In North Carolina, damages recoverable for death by wrongful act tend to focus on the LOSS OF THE VALUE OF THE DECEASED TO the beneficiaries, and include the following:
1. Expenses for the care, treatment and hospitalization of the decedent due to the injury resulting in death;
2. Compensation for pain and suffering of the decedent;
3. The reasonable funeral expenses of the decedent;
4. The present monetary value of the decedent to the persons entitled to receive the damages recovered including, but not limited to compensation for the loss of the reasonably expected-
Obviously, some of these items arehard to quantify. It is the job of your attorney to explain to you and to the jury what each of these things mean, and to bring out all of the evidence from your family and from all available witnesses and experts in order to actually put numbers on the boardnear the most important items on the list above. The importance of each of the above items will vary from case to case and from beneficiary to beneficiary.
For instance, what in the heck are the “kindly offices” of the deceased? I have heard it explained that this means the “family duties” that the deceased engaged in while they were alive. In other words, the deceased family member held a certain “office” in the family, such as the office of father, mother, etc. Therefore, “kindly offices” can be interpreted as all the things that the decedent did in his or her work or role as a family member that is not covered by one of the other categories.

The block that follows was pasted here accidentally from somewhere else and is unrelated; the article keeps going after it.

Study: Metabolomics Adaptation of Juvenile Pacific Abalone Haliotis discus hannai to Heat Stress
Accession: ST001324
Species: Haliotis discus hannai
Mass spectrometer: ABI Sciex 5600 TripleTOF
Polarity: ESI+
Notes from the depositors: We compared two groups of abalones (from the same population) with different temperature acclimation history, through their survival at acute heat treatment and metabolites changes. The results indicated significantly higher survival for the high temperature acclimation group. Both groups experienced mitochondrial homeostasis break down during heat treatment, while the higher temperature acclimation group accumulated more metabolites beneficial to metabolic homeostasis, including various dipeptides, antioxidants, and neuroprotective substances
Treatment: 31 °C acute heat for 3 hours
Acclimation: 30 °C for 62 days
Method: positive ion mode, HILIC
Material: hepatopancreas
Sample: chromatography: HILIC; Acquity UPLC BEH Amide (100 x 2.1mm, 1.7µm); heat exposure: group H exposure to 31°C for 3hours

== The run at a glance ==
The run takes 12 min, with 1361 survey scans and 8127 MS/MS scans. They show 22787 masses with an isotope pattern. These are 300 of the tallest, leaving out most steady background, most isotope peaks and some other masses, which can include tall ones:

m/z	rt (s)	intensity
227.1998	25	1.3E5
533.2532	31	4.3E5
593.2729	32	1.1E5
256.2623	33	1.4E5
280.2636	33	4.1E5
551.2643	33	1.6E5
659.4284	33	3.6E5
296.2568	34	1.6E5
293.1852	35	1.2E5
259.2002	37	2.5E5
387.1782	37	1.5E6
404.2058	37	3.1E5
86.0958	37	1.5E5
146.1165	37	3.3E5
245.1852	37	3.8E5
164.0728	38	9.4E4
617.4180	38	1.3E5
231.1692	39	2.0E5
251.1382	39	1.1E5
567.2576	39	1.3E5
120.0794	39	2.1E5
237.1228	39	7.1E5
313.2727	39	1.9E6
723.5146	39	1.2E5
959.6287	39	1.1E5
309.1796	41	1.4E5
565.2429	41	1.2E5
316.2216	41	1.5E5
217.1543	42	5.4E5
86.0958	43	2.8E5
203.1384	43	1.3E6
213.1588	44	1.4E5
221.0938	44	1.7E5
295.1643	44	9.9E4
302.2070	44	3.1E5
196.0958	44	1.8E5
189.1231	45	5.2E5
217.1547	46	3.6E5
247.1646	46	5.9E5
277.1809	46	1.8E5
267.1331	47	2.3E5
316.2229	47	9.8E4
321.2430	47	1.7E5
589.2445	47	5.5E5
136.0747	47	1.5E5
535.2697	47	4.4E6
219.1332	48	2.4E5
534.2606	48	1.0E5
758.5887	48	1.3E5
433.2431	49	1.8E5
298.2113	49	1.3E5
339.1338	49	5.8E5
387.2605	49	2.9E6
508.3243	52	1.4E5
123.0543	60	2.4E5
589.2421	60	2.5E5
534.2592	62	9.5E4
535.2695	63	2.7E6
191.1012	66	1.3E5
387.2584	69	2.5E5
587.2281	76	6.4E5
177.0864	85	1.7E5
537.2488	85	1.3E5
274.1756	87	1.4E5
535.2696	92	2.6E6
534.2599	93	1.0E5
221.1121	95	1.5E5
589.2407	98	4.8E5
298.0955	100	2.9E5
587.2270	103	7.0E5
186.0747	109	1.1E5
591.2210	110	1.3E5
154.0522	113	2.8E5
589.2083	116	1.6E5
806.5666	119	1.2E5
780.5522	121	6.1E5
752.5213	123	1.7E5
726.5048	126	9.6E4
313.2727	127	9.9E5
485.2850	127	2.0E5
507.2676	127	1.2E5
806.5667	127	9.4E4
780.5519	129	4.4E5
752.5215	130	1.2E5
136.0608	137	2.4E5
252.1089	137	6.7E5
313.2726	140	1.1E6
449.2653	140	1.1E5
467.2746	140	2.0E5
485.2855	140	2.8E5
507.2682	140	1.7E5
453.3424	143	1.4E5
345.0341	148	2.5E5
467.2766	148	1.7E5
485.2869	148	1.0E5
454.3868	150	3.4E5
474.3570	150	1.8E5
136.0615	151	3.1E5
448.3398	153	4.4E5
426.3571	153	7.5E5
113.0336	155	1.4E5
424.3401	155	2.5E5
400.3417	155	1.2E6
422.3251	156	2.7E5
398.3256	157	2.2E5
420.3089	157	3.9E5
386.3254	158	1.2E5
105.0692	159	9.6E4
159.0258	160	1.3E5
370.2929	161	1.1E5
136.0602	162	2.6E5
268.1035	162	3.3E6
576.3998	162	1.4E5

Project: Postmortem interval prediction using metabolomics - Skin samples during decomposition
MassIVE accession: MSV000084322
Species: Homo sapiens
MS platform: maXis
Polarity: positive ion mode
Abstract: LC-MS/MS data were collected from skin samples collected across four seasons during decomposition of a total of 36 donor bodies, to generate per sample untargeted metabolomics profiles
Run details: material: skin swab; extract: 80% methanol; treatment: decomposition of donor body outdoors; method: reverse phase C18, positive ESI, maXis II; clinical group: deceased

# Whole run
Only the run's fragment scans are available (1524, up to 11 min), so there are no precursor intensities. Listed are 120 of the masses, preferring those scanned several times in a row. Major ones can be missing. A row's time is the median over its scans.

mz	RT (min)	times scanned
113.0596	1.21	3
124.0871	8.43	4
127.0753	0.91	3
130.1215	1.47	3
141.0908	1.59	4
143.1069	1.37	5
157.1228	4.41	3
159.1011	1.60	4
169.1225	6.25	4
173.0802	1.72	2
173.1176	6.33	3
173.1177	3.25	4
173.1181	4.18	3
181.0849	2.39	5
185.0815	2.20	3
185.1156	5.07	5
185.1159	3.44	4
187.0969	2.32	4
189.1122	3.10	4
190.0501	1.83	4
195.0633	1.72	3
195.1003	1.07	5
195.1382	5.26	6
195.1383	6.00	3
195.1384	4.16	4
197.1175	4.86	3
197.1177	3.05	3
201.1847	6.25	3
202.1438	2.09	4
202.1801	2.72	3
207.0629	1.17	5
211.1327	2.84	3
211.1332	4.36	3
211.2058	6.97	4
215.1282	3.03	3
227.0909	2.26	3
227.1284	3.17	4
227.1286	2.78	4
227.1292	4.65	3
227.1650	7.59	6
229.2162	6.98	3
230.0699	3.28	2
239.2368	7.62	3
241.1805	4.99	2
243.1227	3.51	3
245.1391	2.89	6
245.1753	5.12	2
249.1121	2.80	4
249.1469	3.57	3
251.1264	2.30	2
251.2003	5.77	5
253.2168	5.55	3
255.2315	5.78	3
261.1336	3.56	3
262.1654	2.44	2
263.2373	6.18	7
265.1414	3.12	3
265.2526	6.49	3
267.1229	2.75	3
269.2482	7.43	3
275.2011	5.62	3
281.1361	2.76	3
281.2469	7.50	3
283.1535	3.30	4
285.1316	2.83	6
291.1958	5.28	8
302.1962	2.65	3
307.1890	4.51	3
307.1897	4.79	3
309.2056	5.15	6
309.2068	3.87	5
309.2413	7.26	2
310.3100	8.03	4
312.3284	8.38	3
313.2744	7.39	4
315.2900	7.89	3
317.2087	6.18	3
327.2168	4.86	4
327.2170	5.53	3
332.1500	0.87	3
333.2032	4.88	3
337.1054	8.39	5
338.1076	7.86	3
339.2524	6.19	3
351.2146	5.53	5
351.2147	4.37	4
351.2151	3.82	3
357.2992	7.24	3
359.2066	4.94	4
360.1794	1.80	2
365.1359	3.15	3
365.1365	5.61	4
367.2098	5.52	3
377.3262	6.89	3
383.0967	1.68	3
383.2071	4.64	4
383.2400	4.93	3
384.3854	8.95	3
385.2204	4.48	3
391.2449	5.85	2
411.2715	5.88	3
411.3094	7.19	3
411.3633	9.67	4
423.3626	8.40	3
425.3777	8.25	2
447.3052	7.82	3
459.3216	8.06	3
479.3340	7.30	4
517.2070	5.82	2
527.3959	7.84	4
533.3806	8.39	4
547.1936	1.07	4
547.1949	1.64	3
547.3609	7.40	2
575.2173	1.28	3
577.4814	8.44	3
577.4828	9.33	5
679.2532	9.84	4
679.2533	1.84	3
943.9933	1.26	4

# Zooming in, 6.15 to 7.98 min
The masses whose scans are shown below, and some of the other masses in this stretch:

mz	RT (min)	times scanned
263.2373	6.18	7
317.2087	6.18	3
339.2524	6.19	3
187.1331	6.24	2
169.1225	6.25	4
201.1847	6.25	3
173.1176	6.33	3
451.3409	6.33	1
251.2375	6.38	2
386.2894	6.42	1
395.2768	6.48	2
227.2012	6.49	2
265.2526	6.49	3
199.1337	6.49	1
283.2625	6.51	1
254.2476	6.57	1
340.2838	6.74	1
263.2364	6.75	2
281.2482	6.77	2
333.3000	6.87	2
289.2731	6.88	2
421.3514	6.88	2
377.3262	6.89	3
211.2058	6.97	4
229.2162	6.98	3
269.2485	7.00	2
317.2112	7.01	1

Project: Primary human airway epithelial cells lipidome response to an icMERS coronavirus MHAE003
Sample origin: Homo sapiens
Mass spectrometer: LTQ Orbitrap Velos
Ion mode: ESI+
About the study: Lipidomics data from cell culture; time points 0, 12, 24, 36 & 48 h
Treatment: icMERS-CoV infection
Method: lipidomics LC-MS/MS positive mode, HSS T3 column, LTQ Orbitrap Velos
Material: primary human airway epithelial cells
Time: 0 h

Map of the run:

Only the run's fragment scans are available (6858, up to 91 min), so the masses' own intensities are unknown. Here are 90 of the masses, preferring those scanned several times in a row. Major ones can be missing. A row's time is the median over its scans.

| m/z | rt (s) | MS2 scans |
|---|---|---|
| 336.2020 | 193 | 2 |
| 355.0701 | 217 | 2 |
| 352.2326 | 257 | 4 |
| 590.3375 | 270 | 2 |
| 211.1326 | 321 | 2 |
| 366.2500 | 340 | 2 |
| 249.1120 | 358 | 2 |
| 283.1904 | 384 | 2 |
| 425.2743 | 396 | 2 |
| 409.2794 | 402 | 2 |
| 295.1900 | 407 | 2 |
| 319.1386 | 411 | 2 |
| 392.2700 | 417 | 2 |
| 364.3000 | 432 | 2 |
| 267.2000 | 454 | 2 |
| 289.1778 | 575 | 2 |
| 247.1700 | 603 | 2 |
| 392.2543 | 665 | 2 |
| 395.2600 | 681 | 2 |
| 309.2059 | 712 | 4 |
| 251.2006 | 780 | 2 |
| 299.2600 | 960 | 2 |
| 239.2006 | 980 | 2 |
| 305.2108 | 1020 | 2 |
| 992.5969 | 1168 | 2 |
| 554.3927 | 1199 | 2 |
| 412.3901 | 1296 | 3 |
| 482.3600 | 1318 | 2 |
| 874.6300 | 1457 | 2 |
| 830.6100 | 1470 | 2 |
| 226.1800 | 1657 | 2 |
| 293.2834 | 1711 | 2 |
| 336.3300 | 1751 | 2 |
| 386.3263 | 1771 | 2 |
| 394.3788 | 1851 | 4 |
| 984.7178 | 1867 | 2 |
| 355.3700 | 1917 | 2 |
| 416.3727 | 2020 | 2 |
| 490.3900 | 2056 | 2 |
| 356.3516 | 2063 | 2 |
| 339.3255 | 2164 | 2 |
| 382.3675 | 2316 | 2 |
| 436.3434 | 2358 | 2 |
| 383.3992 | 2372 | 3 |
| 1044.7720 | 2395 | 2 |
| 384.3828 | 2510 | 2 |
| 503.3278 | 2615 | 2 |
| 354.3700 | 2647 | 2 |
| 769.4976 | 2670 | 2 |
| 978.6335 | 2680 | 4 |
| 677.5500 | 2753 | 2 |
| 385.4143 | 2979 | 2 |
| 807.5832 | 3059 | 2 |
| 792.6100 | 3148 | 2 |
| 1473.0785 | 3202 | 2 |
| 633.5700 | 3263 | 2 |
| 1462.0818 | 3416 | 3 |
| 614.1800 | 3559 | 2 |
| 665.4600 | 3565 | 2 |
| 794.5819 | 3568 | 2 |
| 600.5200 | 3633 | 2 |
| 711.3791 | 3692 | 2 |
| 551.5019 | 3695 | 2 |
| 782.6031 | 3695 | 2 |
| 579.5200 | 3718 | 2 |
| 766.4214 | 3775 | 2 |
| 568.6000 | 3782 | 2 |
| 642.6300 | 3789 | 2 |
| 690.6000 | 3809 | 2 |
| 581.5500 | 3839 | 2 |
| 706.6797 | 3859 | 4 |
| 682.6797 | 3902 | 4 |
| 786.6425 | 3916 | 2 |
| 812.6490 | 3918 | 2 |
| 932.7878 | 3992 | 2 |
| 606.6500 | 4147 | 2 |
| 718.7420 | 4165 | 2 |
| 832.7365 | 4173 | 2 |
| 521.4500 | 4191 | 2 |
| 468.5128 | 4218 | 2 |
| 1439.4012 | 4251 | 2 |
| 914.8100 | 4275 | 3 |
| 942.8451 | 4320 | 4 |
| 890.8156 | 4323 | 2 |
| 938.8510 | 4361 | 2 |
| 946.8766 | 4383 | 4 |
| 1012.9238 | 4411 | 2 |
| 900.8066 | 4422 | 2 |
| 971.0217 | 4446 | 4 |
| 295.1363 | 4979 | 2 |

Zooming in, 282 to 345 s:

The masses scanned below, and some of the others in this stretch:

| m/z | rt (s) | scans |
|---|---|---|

In Virginia, damages recoverable by Wrongful Death include some of the same items as North Carolina, but also focus a bit more on the pain, grief, and anguish suffered by those left behind:
You will note the two biggest differences as follows: First, North Carolina has no specific provision for damages for sorrow and mental anguish suffered by the beneficiaries, whereas Virginia lists that as the first item. That does not mean we cannot argue about the loss of the family member to the beneficiaries in North Carolina. It just means the approach may be slightly different. In Virginia, grief counseling and psychiatric care for a surviving spouse or child, particularly if the death was extremely traumatic or violent, would be advisable and admissible on damages to prove mental anguish, whereas in North Carolina, it may not be admissible.
Second, you will note that Virginia has no provision whatsoever for damages relating to the pain and suffering of the deceased, whereas North Carolina does. This can be particularly difficult if there was a long and painful road from injury to death; however, it appears the legislature in VA determined that it would be easier to prove the effect of such an ordeal on the living rather than the deceased, so they put in the mental anguish provisions to cover that.